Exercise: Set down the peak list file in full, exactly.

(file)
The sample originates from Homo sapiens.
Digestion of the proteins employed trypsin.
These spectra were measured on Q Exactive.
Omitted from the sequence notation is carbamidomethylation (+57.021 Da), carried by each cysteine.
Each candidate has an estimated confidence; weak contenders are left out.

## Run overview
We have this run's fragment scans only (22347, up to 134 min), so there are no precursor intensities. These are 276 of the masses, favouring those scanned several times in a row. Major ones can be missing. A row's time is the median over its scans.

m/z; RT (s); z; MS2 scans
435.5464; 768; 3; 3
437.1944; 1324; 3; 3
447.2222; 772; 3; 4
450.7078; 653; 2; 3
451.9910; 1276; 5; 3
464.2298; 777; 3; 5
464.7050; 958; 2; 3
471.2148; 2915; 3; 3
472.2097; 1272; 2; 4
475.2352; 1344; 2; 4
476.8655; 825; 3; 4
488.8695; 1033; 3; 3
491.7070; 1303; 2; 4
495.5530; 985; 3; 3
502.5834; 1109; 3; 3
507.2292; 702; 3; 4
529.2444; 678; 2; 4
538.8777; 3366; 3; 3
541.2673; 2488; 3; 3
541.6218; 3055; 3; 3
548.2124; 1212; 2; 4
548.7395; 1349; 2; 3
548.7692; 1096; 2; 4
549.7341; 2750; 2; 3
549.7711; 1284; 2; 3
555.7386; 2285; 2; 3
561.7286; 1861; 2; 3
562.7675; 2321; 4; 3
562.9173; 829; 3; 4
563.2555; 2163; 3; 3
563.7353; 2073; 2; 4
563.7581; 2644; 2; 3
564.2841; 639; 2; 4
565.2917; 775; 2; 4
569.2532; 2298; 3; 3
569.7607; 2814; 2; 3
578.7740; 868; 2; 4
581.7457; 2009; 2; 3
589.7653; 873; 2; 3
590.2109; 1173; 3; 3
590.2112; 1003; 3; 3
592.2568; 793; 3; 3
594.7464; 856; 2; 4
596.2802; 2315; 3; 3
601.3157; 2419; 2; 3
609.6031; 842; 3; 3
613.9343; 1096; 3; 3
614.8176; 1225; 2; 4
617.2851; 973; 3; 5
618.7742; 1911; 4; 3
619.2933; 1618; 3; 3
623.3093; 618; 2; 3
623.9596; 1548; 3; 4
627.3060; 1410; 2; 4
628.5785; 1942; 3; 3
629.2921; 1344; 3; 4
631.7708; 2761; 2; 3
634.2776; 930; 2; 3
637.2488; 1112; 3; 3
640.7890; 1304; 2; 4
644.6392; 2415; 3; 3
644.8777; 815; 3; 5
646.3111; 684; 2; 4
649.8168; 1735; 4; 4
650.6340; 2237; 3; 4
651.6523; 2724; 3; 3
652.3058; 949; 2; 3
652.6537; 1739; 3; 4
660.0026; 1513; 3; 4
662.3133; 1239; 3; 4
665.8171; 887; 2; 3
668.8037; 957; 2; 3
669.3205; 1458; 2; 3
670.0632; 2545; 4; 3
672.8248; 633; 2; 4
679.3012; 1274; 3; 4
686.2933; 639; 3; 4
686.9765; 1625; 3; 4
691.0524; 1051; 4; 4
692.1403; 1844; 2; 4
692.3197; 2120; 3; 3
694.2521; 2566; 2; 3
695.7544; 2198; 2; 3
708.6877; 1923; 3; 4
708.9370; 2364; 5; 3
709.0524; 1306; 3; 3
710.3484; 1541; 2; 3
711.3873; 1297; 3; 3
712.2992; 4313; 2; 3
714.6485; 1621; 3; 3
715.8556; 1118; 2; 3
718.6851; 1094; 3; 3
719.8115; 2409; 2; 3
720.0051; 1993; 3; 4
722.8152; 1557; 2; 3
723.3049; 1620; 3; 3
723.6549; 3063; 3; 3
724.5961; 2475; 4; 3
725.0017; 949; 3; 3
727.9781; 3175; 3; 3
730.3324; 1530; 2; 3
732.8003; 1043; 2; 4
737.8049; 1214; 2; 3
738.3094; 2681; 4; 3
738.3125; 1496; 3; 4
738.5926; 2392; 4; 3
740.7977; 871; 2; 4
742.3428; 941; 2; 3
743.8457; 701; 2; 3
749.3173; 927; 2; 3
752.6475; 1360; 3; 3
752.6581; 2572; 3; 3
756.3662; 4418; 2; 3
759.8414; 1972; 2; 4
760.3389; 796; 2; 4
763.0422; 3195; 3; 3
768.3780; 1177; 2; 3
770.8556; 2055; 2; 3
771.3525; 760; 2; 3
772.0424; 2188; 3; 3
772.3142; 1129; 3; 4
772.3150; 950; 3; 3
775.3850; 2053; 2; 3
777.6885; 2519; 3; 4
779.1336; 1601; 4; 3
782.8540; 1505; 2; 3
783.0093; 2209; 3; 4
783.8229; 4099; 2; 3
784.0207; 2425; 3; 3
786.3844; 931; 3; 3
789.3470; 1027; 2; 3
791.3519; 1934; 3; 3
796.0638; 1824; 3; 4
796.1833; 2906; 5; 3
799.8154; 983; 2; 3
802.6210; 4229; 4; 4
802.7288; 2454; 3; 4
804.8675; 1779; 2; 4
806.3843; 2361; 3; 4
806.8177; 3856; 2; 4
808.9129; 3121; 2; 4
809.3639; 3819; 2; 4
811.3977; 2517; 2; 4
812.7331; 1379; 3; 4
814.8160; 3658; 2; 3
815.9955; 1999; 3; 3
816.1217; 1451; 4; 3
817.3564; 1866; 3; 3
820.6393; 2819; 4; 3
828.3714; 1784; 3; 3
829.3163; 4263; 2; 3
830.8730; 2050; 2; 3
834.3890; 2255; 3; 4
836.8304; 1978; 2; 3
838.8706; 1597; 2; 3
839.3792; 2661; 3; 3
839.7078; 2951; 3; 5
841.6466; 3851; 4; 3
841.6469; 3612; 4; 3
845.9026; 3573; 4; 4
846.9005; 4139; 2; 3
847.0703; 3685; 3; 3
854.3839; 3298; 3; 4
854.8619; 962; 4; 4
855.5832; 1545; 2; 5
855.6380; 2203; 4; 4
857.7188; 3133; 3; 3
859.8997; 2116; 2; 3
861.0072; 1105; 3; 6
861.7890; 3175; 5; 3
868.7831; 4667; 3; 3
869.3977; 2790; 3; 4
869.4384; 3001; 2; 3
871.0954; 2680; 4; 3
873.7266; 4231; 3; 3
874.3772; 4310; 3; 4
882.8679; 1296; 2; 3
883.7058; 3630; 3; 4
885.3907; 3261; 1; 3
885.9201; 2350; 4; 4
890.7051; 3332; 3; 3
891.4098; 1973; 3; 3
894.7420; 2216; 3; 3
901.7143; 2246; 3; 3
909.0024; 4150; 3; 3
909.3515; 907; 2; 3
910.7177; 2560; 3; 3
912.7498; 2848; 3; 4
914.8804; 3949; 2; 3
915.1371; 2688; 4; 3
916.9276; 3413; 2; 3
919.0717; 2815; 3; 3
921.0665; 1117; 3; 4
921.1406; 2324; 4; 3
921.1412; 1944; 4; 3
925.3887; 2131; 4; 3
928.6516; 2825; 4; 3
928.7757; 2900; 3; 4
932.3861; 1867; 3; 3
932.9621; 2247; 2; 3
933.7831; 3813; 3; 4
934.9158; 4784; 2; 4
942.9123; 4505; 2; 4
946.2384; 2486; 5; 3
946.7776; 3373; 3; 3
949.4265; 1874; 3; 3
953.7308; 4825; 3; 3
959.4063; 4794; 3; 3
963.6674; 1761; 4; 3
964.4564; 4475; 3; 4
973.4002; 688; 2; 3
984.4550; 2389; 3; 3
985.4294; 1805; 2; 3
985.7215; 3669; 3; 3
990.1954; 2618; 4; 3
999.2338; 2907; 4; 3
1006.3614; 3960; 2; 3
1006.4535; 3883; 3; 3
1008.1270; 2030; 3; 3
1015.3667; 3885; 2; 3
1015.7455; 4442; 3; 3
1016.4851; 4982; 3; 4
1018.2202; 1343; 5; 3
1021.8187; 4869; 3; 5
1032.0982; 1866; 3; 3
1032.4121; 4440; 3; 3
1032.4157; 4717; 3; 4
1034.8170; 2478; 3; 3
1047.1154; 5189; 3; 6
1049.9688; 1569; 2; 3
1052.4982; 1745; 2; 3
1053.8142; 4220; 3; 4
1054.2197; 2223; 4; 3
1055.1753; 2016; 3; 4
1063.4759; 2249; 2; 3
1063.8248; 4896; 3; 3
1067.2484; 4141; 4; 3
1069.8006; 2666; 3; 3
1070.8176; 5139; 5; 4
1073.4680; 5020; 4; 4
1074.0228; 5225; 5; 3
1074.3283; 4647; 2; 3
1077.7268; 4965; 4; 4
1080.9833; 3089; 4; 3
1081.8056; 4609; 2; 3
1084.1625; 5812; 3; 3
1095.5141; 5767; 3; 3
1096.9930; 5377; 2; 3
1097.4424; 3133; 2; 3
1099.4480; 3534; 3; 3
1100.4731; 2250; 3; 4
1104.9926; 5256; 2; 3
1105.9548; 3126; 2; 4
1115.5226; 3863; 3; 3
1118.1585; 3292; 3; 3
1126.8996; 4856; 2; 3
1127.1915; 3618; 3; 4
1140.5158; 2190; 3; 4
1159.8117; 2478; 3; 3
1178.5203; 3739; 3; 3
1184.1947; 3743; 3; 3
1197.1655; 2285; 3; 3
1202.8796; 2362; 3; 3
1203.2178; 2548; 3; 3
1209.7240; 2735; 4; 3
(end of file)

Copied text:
The sample originates from Homo sapiens.
Digestion of the proteins employed trypsin.
These spectra were measured on Q Exactive.
Omitted from the sequence notation is carbamidomethylation (+57.021 Da), carried by each cysteine.
Each candidate has an estimated confidence; weak contenders are left out.

## Run overview
We have this run's fragment scans only (22347, up to 134 min), so there are no precursor intensities. These are 276 of the masses, favouring those scanned several times in a row. Major ones can be missing. A row's time is the median over its scans.

m/z; RT (s); z; MS2 scans
435.5464; 768; 3; 3
437.1944; 1324; 3; 3
447.2222; 772; 3; 4
450.7078; 653; 2; 3
451.9910; 1276; 5; 3
464.2298; 777; 3; 5
464.7050; 958; 2; 3
471.2148; 2915; 3; 3
472.2097; 1272; 2; 4
475.2352; 1344; 2; 4
476.8655; 825; 3; 4
488.8695; 1033; 3; 3
491.7070; 1303; 2; 4
495.5530; 985; 3; 3
502.5834; 1109; 3; 3
507.2292; 702; 3; 4
529.2444; 678; 2; 4
538.8777; 3366; 3; 3
541.2673; 2488; 3; 3
541.6218; 3055; 3; 3
548.2124; 1212; 2; 4
548.7395; 1349; 2; 3
548.7692; 1096; 2; 4
549.7341; 2750; 2; 3
549.7711; 1284; 2; 3
555.7386; 2285; 2; 3
561.7286; 1861; 2; 3
562.7675; 2321; 4; 3
562.9173; 829; 3; 4
563.2555; 2163; 3; 3
563.7353; 2073; 2; 4
563.7581; 2644; 2; 3
564.2841; 639; 2; 4
565.2917; 775; 2; 4
569.2532; 2298; 3; 3
569.7607; 2814; 2; 3
578.7740; 868; 2; 4
581.7457; 2009; 2; 3
589.7653; 873; 2; 3
590.2109; 1173; 3; 3
590.2112; 1003; 3; 3
592.2568; 793; 3; 3
594.7464; 856; 2; 4
596.2802; 2315; 3; 3
601.3157; 2419; 2; 3
609.6031; 842; 3; 3
613.9343; 1096; 3; 3
614.8176; 1225; 2; 4
617.2851; 973; 3; 5
618.7742; 1911; 4; 3
619.2933; 1618; 3; 3
623.3093; 618; 2; 3
623.9596; 1548; 3; 4
627.3060; 1410; 2; 4
628.5785; 1942; 3; 3
629.2921; 1344; 3; 4
631.7708; 2761; 2; 3
634.2776; 930; 2; 3
637.2488; 1112; 3; 3
640.7890; 1304; 2; 4
644.6392; 2415; 3; 3
644.8777; 815; 3; 5
646.3111; 684; 2; 4
649.8168; 1735; 4; 4
650.6340; 2237; 3; 4
651.6523; 2724; 3; 3
652.3058; 949; 2; 3
652.6537; 1739; 3; 4
660.0026; 1513; 3; 4
662.3133; 1239; 3; 4
665.8171; 887; 2; 3
668.8037; 957; 2; 3
669.3205; 1458; 2; 3
670.0632; 2545; 4; 3
672.8248; 633; 2; 4
679.3012; 1274; 3; 4
686.2933; 639; 3; 4
686.9765; 1625; 3; 4
691.0524; 1051; 4; 4
692.1403; 1844; 2; 4
692.3197; 2120; 3; 3
694.2521; 2566; 2; 3
695.7544; 2198; 2; 3
708.6877; 1923; 3; 4
708.9370; 2364; 5; 3
709.0524; 1306; 3; 3
710.3484; 1541; 2; 3
711.3873; 1297; 3; 3
712.2992; 4313; 2; 3
714.6485; 1621; 3; 3
715.8556; 1118; 2; 3
718.6851; 1094; 3; 3
719.8115; 2409; 2; 3
720.0051; 1993; 3; 4
722.8152; 1557; 2; 3
723.3049; 1620; 3; 3
723.6549; 3063; 3; 3
724.5961; 2475; 4; 3
725.0017; 949; 3; 3
727.9781; 3175; 3; 3
730.3324; 1530; 2; 3
732.8003; 1043; 2; 4
737.8049; 1214; 2; 3
738.3094; 2681; 4; 3
738.3125; 1496; 3; 4
738.5926; 2392; 4; 3
740.7977; 871; 2; 4
742.3428; 941; 2; 3
743.8457; 701; 2; 3
749.3173; 927; 2; 3
752.6475; 1360; 3; 3
752.6581; 2572; 3; 3
756.3662; 4418; 2; 3
759.8414; 1972; 2; 4
760.3389; 796; 2; 4
763.0422; 3195; 3; 3
768.3780; 1177; 2; 3
770.8556; 2055; 2; 3
771.3525; 760; 2; 3
772.0424; 2188; 3; 3
772.3142; 1129; 3; 4
772.3150; 950; 3; 3
775.3850; 2053; 2; 3
777.6885; 2519; 3; 4
779.1336; 1601; 4; 3
782.8540; 1505; 2; 3
783.0093; 2209; 3; 4
783.8229; 4099; 2; 3
784.0207; 2425; 3; 3
786.3844; 931; 3; 3
789.3470; 1027; 2; 3
791.3519; 1934; 3; 3
796.0638; 1824; 3; 4
796.1833; 2906; 5; 3
799.8154; 983; 2; 3
802.6210; 4229; 4; 4
802.7288; 2454; 3; 4
804.8675; 1779; 2; 4
806.3843; 2361; 3; 4
806.8177; 3856; 2; 4
808.9129; 3121; 2; 4
809.3639; 3819; 2; 4
811.3977; 2517; 2; 4
812.7331; 1379; 3; 4
814.8160; 3658; 2; 3
815.9955; 1999; 3; 3
816.1217; 1451; 4; 3
817.3564; 1866; 3; 3
820.6393; 2819; 4; 3
828.3714; 1784; 3; 3
829.3163; 4263; 2; 3
830.8730; 2050; 2; 3
834.3890; 2255; 3; 4
836.8304; 1978; 2; 3
838.8706; 1597; 2; 3
839.3792; 2661; 3; 3
839.7078; 2951; 3; 5
841.6466; 3851; 4; 3
841.6469; 3612; 4; 3
845.9026; 3573; 4; 4
846.9005; 4139; 2; 3
847.0703; 3685; 3; 3
854.3839; 3298; 3; 4
854.8619; 962; 4; 4
855.5832; 1545; 2; 5
855.6380; 2203; 4; 4
857.7188; 3133; 3; 3
859.8997; 2116; 2; 3
861.0072; 1105; 3; 6
861.7890; 3175; 5; 3
868.7831; 4667; 3; 3
869.3977; 2790; 3; 4
869.4384; 3001; 2; 3
871.0954; 2680; 4; 3
873.7266; 4231; 3; 3
874.3772; 4310; 3; 4
882.8679; 1296; 2; 3
883.7058; 3630; 3; 4
885.3907; 3261; 1; 3
885.9201; 2350; 4; 4
890.7051; 3332; 3; 3
891.4098; 1973; 3; 3
894.7420; 2216; 3; 3
901.7143; 2246; 3; 3
909.0024; 4150; 3; 3
909.3515; 907; 2; 3
910.7177; 2560; 3; 3
912.7498; 2848; 3; 4
914.8804; 3949; 2; 3
915.1371; 2688; 4; 3
916.9276; 3413; 2; 3
919.0717; 2815; 3; 3
921.0665; 1117; 3; 4
921.1406; 2324; 4; 3
921.1412; 1944; 4; 3
925.3887; 2131; 4; 3
928.6516; 2825; 4; 3
928.7757; 2900; 3; 4
932.3861; 1867; 3; 3
932.9621; 2247; 2; 3
933.7831; 3813; 3; 4
934.9158; 4784; 2; 4
942.9123; 4505; 2; 4
946.2384; 2486; 5; 3
946.7776; 3373; 3; 3
949.4265; 1874; 3; 3
953.7308; 4825; 3; 3
959.4063; 4794; 3; 3
963.6674; 1761; 4; 3
964.4564; 4475; 3; 4
973.4002; 688; 2; 3
984.4550; 2389; 3; 3
985.4294; 1805; 2; 3
985.7215; 3669; 3; 3
990.1954; 2618; 4; 3
999.2338; 2907; 4; 3
1006.3614; 3960; 2; 3
1006.4535; 3883; 3; 3
1008.1270; 2030; 3; 3
1015.3667; 3885; 2; 3
1015.7455; 4442; 3; 3
1016.4851; 4982; 3; 4
1018.2202; 1343; 5; 3
1021.8187; 4869; 3; 5
1032.0982; 1866; 3; 3
1032.4121; 4440; 3; 3
1032.4157; 4717; 3; 4
1034.8170; 2478; 3; 3
1047.1154; 5189; 3; 6
1049.9688; 1569; 2; 3
1052.4982; 1745; 2; 3
1053.8142; 4220; 3; 4
1054.2197; 2223; 4; 3
1055.1753; 2016; 3; 4
1063.4759; 2249; 2; 3
1063.8248; 4896; 3; 3
1067.2484; 4141; 4; 3
1069.8006; 2666; 3; 3
1070.8176; 5139; 5; 4
1073.4680; 5020; 4; 4
1074.0228; 5225; 5; 3
1074.3283; 4647; 2; 3
1077.7268; 4965; 4; 4
1080.9833; 3089; 4; 3
1081.8056; 4609; 2; 3
1084.1625; 5812; 3; 3
1095.5141; 5767; 3; 3
1096.9930; 5377; 2; 3
1097.4424; 3133; 2; 3
1099.4480; 3534; 3; 3
1100.4731; 2250; 3; 4
1104.9926; 5256; 2; 3
1105.9548; 3126; 2; 4
1115.5226; 3863; 3; 3
1118.1585; 3292; 3; 3
1126.8996; 4856; 2; 3
1127.1915; 3618; 3; 4
1140.5158; 2190; 3; 4
1159.8117; 2478; 3; 3
1178.5203; 3739; 3; 3
1184.1947; 3743; 3; 3
1197.1655; 2285; 3; 3
1202.8796; 2362; 3; 3
1203.2178; 2548; 3; 3
1209.7240; 2735; 4; 3